A Commentary on Prayer

‘We set forth our petitions before God, not in order to make known to Him our needs and desires, but rather so that we ourselves may realize that in these things it is necessary to turn to God for help.’ – St. Thomas Aquinas

I am really bothered by all of the “prayers” that are disseminated on social media these days. “Comment ‘AMEN’ and share with all your friends and you will receive (fill in the blank) from God in the next 24 hrs.” Do these people really believe that? Do they not realize that God just does not care how many AMEN’s and shares one does on Facebook? These “prayers” are not only arrogant, but misguided. Call me old fashioned, but I believe that simple, quiet, humble prayer is much more powerful that screaming posts on social media.

As a society, we have become used to instant gratification. “Gimme, Gimme, Gimme” “NOW, NOW, NOW!!!!!!! Some seem to view God as a waiter that is at THEIR beck and call. Get real folks, God does not work like that!! God answers prayer, not demands.

I remember a saying that an old neighbor of mine used to say, (he was a retired Lutheran bishop) “God is not a bellhop”. We just don’t say “God, I want this or that” and expect it to miraculously appear. Yes, God answers all prayer, but sometimes the answer is “NO!” or “NOT YET!”. This doesn’t mean that God is ignoring the request, just that it may not be the right thing or the right time.

“Many cry to God, but not with the voice of the soul, but with the voice of the body; only the cry of the heart, of the soul, reaches God.” St. Augustine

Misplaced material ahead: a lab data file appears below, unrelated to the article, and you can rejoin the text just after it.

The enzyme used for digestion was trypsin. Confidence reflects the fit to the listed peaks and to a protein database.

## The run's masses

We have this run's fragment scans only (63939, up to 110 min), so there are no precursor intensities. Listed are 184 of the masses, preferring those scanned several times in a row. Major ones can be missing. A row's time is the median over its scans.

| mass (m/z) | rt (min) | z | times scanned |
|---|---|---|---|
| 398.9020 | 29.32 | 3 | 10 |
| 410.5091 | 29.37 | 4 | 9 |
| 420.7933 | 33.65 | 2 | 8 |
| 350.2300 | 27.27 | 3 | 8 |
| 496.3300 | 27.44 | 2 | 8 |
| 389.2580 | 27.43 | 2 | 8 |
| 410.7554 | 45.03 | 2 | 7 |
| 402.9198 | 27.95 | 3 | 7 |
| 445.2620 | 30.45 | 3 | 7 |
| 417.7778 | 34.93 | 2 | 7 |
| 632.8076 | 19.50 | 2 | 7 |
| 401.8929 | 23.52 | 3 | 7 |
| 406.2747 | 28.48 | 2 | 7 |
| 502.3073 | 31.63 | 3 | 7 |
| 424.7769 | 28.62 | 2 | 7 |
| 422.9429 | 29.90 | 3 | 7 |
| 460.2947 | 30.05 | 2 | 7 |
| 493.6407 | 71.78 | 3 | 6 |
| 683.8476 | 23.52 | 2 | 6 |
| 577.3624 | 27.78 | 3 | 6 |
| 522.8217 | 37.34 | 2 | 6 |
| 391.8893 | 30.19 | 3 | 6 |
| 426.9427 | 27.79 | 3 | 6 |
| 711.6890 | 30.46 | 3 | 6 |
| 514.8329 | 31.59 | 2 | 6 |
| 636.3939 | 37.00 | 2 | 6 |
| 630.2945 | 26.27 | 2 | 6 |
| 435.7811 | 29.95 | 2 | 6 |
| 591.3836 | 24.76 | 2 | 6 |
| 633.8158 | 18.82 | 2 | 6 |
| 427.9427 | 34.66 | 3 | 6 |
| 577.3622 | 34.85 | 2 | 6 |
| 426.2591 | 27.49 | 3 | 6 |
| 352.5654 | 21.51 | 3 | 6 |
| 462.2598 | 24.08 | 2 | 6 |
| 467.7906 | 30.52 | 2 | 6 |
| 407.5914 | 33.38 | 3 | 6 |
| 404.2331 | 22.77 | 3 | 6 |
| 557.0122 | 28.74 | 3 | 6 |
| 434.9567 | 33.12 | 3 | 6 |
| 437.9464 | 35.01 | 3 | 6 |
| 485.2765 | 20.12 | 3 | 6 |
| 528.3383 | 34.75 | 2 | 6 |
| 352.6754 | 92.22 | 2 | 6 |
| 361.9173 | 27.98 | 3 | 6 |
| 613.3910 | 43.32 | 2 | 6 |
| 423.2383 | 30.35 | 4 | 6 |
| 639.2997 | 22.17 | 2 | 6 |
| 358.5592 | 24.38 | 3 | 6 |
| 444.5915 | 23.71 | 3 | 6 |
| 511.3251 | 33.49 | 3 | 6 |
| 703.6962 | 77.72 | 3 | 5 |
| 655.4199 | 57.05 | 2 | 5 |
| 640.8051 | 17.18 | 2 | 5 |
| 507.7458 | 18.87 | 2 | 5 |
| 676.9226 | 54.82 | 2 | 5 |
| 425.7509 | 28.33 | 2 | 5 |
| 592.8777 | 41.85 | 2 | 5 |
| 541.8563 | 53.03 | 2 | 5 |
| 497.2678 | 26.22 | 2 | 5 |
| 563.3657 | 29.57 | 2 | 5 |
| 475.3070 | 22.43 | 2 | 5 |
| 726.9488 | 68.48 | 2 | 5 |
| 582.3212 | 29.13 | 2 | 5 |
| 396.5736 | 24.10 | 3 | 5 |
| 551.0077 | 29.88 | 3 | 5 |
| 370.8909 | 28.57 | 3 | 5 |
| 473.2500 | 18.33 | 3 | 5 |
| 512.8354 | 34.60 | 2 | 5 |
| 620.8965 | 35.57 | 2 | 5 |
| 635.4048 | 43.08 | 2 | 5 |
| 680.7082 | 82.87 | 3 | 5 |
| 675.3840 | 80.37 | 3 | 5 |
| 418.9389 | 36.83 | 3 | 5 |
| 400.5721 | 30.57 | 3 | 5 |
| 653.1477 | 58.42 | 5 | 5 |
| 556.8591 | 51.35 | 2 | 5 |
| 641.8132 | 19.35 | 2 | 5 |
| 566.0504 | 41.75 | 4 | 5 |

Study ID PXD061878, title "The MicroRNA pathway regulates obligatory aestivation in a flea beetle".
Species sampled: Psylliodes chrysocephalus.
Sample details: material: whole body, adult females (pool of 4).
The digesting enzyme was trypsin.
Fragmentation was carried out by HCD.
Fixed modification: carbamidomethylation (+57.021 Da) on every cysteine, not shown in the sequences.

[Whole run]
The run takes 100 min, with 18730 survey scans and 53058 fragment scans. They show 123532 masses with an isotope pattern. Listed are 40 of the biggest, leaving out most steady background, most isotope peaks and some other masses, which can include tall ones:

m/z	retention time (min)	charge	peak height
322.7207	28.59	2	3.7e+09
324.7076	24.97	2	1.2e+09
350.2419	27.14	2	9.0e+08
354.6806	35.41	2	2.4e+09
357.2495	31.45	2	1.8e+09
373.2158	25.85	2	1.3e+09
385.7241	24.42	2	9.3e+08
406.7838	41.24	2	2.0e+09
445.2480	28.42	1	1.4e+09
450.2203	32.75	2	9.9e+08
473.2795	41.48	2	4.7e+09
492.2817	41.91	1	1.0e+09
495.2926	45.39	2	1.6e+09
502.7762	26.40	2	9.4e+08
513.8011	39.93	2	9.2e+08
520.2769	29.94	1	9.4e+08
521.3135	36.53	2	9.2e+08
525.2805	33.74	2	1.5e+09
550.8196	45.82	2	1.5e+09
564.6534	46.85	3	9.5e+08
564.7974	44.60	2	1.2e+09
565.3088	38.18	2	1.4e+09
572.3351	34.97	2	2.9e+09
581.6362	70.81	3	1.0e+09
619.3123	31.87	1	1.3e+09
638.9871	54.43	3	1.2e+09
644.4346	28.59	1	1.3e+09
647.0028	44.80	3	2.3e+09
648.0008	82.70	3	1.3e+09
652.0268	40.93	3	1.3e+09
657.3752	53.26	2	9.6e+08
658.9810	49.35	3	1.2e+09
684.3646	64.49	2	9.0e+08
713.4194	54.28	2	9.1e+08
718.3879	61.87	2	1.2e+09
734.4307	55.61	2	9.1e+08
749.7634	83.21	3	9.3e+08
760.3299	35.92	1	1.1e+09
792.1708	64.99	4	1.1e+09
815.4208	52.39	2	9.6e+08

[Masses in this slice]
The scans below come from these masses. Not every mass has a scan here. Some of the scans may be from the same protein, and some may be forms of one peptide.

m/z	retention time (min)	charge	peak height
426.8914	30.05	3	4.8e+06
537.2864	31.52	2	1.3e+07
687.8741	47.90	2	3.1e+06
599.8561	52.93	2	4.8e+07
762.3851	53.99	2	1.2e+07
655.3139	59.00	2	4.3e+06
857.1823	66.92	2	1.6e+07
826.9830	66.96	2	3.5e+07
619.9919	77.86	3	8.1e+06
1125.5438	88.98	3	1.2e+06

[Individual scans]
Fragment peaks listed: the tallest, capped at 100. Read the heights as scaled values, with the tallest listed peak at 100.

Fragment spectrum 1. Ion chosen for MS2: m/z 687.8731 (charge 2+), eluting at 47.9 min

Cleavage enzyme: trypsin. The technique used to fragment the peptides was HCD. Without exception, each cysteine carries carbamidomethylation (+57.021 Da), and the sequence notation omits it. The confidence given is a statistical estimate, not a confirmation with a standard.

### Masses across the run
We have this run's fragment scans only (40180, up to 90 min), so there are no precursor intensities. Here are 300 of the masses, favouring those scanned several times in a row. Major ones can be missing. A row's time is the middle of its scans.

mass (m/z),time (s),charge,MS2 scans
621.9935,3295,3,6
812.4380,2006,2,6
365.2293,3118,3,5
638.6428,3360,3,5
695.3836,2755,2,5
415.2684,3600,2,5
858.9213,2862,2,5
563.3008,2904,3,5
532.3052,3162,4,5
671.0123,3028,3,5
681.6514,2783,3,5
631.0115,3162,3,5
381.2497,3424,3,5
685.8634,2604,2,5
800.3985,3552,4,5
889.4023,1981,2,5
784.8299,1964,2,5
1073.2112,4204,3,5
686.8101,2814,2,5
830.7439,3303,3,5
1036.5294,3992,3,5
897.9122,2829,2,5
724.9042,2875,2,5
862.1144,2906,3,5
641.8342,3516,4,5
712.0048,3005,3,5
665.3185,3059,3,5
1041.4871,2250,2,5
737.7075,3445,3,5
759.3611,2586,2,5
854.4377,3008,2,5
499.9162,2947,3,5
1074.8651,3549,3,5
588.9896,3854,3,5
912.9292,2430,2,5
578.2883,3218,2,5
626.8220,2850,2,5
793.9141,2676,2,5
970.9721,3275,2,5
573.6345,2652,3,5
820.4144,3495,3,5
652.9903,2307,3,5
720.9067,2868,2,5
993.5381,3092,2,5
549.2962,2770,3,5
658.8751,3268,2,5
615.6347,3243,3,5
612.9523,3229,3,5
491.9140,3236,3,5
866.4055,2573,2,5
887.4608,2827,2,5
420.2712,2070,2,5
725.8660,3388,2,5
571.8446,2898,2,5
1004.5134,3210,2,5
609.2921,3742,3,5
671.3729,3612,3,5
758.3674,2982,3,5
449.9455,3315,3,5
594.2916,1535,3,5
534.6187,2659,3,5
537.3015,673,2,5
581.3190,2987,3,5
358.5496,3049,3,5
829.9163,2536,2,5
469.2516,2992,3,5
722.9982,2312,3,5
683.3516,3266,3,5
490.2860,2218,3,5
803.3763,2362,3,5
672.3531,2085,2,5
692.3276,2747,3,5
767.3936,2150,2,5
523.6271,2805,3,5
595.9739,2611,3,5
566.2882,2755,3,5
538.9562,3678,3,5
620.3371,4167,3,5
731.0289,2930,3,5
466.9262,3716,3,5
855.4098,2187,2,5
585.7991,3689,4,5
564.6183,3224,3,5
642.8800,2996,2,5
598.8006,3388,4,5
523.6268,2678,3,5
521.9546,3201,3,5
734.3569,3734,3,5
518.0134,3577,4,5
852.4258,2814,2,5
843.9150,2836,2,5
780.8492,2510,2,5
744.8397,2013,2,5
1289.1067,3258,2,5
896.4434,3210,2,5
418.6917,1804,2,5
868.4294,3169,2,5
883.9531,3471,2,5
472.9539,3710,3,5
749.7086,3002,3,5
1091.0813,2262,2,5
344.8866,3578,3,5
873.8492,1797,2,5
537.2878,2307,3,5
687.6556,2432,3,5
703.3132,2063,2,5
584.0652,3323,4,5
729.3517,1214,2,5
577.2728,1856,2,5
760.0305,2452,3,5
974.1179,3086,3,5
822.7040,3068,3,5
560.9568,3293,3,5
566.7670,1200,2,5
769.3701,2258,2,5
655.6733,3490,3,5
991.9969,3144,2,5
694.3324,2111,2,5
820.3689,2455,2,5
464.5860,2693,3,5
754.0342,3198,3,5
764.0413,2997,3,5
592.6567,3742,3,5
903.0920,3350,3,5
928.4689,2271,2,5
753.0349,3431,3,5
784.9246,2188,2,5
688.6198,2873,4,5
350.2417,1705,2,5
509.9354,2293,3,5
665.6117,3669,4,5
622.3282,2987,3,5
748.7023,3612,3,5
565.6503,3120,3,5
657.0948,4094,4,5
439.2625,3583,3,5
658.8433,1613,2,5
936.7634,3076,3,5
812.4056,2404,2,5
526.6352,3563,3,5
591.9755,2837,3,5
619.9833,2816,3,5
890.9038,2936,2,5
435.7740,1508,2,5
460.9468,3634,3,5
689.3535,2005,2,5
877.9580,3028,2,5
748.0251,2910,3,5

No matter how one feels about God, we all pray in some form or another. Even the most ardent atheist, when faced with great peril, will pray.

I think of the old phrase, “There are no atheists in foxholes”. When faced with imminent peril, prayer just comes automatically. No thought necessary. However, in such times one may make promises to the divine that when the peril passes, they more than likely will not keep. Thus, as St Augustine says prayer must come from the heart and soul. It cannot be just a prayer to save one’s ass.

Prayer is truly the language of the soul; thus, it is the way to communicate and commune with God. The quiet solitude of one’s soul is a much better communication device than a cellphone or even social media. First, it never needs to be charged up because the more you use it, the stronger it becomes. Second, it can’t be hacked so you can be assured that the messages (prayers) get through without being messed with and it is private, unless you choose otherwise.

“Arm yourself with prayer, rather than a sword; wear humility rather than fine clothes.” St. Dominic de Guzman

It is best to remain humble and undemanding. The simpler the prayer, the better (and stronger). Do not be like the Pharisees who pray loudly on the street corner dressed in all their finery. Go into your room and shut the door and pray privately. God hears the humble above the haughty.

Prayer need not be complicated. I am reminded of two short prayers that are highly effective. The first is The Jesus Prayer: “Lord Jesus Christ, Son of the Living God, have mercy on me.” and the second is The Trisagion (Greek for “thrice holy”): “O Holy God. O Holy Mighty One. O Holy Immortal One, have mercy on us.” Arm yourself with these two prayers and …!! Oh, a third simple and effective prayer is, “Thanks God!”